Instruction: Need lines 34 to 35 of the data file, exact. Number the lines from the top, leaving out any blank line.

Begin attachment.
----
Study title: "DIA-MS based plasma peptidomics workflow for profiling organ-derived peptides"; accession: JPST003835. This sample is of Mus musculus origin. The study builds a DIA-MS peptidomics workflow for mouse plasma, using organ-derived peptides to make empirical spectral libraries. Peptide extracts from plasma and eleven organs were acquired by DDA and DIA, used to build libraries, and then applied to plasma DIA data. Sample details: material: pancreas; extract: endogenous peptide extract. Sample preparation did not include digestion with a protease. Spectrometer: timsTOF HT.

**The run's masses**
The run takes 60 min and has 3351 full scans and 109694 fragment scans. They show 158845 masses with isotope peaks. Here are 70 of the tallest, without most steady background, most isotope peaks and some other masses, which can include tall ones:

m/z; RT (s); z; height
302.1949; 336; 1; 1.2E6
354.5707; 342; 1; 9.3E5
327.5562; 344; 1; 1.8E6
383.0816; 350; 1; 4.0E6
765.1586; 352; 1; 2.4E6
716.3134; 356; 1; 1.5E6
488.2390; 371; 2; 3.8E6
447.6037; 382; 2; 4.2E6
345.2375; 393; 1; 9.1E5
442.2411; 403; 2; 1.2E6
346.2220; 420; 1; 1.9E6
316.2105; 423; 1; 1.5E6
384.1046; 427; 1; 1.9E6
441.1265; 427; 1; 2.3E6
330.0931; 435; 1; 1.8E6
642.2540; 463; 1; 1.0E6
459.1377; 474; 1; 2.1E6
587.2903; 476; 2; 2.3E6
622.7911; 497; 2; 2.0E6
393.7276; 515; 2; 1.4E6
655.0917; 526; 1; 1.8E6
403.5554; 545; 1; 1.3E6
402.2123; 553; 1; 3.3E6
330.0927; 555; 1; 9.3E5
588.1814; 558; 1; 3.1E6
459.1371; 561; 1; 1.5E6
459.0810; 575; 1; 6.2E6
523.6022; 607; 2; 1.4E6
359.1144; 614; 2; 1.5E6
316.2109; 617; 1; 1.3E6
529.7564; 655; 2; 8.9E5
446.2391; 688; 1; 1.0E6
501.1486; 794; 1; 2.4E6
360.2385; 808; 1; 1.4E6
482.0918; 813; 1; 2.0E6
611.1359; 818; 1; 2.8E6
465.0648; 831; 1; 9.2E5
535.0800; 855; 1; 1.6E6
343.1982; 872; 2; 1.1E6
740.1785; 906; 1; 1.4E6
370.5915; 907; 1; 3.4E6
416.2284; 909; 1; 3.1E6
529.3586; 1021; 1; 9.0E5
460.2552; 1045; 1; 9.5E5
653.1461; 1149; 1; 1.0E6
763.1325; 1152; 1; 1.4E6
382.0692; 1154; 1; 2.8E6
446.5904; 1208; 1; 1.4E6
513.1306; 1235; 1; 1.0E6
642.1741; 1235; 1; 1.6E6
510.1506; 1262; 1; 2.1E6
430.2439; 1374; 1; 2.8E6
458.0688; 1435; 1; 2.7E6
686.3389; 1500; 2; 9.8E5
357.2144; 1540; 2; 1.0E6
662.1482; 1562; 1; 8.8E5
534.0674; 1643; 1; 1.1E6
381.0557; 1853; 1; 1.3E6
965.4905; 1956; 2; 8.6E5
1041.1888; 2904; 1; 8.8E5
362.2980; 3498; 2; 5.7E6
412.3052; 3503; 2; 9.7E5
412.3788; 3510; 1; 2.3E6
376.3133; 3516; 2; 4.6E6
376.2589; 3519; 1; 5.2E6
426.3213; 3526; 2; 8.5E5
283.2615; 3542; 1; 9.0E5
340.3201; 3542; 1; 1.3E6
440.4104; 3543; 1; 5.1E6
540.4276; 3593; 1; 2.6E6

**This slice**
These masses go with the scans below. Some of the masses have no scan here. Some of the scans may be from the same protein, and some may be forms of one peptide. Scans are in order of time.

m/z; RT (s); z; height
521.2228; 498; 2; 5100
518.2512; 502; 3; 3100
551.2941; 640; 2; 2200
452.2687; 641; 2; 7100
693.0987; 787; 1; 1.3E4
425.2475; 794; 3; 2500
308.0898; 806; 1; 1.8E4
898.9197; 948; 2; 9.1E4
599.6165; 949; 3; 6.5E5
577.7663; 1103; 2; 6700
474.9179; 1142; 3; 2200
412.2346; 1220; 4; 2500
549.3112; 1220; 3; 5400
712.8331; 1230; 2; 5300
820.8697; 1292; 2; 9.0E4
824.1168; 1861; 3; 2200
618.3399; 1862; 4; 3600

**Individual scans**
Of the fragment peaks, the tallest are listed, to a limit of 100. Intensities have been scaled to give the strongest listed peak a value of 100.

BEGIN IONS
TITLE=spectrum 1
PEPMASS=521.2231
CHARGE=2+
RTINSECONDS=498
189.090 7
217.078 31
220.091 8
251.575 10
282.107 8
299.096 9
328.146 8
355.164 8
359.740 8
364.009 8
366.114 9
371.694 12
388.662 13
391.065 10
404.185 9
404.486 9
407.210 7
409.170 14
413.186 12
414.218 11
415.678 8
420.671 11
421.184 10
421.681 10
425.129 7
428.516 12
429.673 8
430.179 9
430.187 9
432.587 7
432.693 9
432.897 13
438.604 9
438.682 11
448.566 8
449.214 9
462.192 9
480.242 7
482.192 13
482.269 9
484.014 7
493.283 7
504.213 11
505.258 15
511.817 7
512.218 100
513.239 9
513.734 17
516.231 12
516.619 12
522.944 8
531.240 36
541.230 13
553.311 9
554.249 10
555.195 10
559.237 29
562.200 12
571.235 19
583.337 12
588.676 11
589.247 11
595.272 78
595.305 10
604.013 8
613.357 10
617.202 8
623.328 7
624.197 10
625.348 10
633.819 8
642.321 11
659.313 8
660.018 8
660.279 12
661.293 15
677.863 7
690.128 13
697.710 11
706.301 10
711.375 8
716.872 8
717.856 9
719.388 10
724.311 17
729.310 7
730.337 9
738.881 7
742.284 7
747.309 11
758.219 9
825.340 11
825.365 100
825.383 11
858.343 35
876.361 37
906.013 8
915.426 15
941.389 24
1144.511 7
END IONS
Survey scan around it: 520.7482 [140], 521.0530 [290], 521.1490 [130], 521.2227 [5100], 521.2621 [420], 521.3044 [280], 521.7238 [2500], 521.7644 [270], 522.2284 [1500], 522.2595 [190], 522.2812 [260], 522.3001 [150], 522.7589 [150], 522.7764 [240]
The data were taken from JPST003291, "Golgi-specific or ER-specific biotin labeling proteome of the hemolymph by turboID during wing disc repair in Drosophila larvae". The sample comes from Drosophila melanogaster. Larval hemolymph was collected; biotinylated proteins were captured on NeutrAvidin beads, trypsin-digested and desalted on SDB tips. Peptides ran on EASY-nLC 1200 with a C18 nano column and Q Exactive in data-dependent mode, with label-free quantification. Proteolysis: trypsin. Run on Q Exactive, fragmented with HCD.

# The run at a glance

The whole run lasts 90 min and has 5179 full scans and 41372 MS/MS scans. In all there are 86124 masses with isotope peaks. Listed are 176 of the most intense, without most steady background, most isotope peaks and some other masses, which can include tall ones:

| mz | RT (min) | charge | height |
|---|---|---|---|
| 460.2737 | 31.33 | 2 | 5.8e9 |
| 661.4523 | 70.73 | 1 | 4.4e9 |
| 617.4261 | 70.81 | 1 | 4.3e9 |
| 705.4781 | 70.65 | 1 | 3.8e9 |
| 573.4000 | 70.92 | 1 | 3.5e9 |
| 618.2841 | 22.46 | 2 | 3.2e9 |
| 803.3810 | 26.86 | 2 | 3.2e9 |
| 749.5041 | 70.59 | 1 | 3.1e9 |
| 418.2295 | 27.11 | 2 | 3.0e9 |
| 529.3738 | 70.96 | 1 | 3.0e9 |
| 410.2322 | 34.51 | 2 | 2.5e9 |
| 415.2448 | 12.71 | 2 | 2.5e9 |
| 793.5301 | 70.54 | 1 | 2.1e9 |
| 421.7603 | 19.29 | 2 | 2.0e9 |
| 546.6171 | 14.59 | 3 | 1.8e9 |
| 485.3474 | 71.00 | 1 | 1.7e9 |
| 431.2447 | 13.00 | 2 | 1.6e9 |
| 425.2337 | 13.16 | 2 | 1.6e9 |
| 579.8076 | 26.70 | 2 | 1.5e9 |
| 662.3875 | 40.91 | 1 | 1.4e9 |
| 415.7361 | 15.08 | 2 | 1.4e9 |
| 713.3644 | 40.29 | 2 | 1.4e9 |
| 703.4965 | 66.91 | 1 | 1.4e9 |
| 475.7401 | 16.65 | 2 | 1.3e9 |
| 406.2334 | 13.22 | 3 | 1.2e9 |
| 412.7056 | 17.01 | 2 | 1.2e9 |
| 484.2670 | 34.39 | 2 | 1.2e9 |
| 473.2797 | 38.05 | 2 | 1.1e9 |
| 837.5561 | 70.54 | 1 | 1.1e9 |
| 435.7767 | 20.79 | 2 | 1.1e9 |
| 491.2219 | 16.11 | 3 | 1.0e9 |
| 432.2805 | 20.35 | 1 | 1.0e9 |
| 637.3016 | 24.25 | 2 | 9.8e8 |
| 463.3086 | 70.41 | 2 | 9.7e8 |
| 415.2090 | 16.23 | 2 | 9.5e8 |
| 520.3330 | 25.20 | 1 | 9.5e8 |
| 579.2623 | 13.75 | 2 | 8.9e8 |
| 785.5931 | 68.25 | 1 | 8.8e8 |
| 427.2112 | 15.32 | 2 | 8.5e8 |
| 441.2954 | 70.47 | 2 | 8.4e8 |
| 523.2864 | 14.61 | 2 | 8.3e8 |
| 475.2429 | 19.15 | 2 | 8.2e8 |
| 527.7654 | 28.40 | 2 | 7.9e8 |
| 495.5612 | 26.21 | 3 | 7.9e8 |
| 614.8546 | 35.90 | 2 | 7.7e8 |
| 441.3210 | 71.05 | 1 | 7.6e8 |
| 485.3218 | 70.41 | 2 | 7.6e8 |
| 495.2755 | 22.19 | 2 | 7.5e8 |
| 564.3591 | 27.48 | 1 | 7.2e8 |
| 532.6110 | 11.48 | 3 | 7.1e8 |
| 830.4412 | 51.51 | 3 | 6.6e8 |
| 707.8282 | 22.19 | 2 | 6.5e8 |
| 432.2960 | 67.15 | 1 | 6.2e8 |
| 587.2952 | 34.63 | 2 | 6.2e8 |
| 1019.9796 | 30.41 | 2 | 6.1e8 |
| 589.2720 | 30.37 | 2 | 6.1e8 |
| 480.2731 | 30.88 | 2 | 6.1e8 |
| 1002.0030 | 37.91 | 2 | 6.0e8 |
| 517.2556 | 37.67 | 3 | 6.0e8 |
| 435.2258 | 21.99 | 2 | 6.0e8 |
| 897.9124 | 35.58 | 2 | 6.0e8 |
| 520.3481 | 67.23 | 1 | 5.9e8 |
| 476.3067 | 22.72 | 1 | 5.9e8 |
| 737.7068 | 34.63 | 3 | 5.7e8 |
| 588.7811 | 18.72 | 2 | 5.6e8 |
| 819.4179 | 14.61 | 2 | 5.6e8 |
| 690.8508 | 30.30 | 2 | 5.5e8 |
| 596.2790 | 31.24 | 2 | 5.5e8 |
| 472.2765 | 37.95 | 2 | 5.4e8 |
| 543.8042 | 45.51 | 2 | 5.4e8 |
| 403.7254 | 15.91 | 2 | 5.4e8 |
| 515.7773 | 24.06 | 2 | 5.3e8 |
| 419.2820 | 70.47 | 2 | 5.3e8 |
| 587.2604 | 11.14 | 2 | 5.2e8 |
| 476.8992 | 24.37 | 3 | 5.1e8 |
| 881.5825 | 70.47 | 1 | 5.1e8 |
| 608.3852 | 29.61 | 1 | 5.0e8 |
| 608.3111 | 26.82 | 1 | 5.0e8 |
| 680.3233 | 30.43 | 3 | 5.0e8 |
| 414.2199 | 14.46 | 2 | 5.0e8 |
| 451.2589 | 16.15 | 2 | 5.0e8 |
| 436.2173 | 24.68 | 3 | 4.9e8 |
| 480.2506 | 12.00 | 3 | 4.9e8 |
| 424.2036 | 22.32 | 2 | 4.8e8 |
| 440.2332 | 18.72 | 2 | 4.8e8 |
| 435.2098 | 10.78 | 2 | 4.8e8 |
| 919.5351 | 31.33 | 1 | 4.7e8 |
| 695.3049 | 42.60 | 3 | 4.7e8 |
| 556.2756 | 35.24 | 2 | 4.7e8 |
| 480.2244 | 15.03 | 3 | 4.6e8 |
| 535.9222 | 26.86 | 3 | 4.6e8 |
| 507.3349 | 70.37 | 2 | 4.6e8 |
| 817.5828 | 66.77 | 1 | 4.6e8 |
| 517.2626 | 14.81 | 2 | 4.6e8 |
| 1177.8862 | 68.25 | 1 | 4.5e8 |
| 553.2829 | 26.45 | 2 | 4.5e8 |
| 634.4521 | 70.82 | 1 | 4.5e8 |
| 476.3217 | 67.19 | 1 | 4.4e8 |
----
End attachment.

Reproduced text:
316.2109; 617; 1; 1.3E6
529.7564; 655; 2; 8.9E5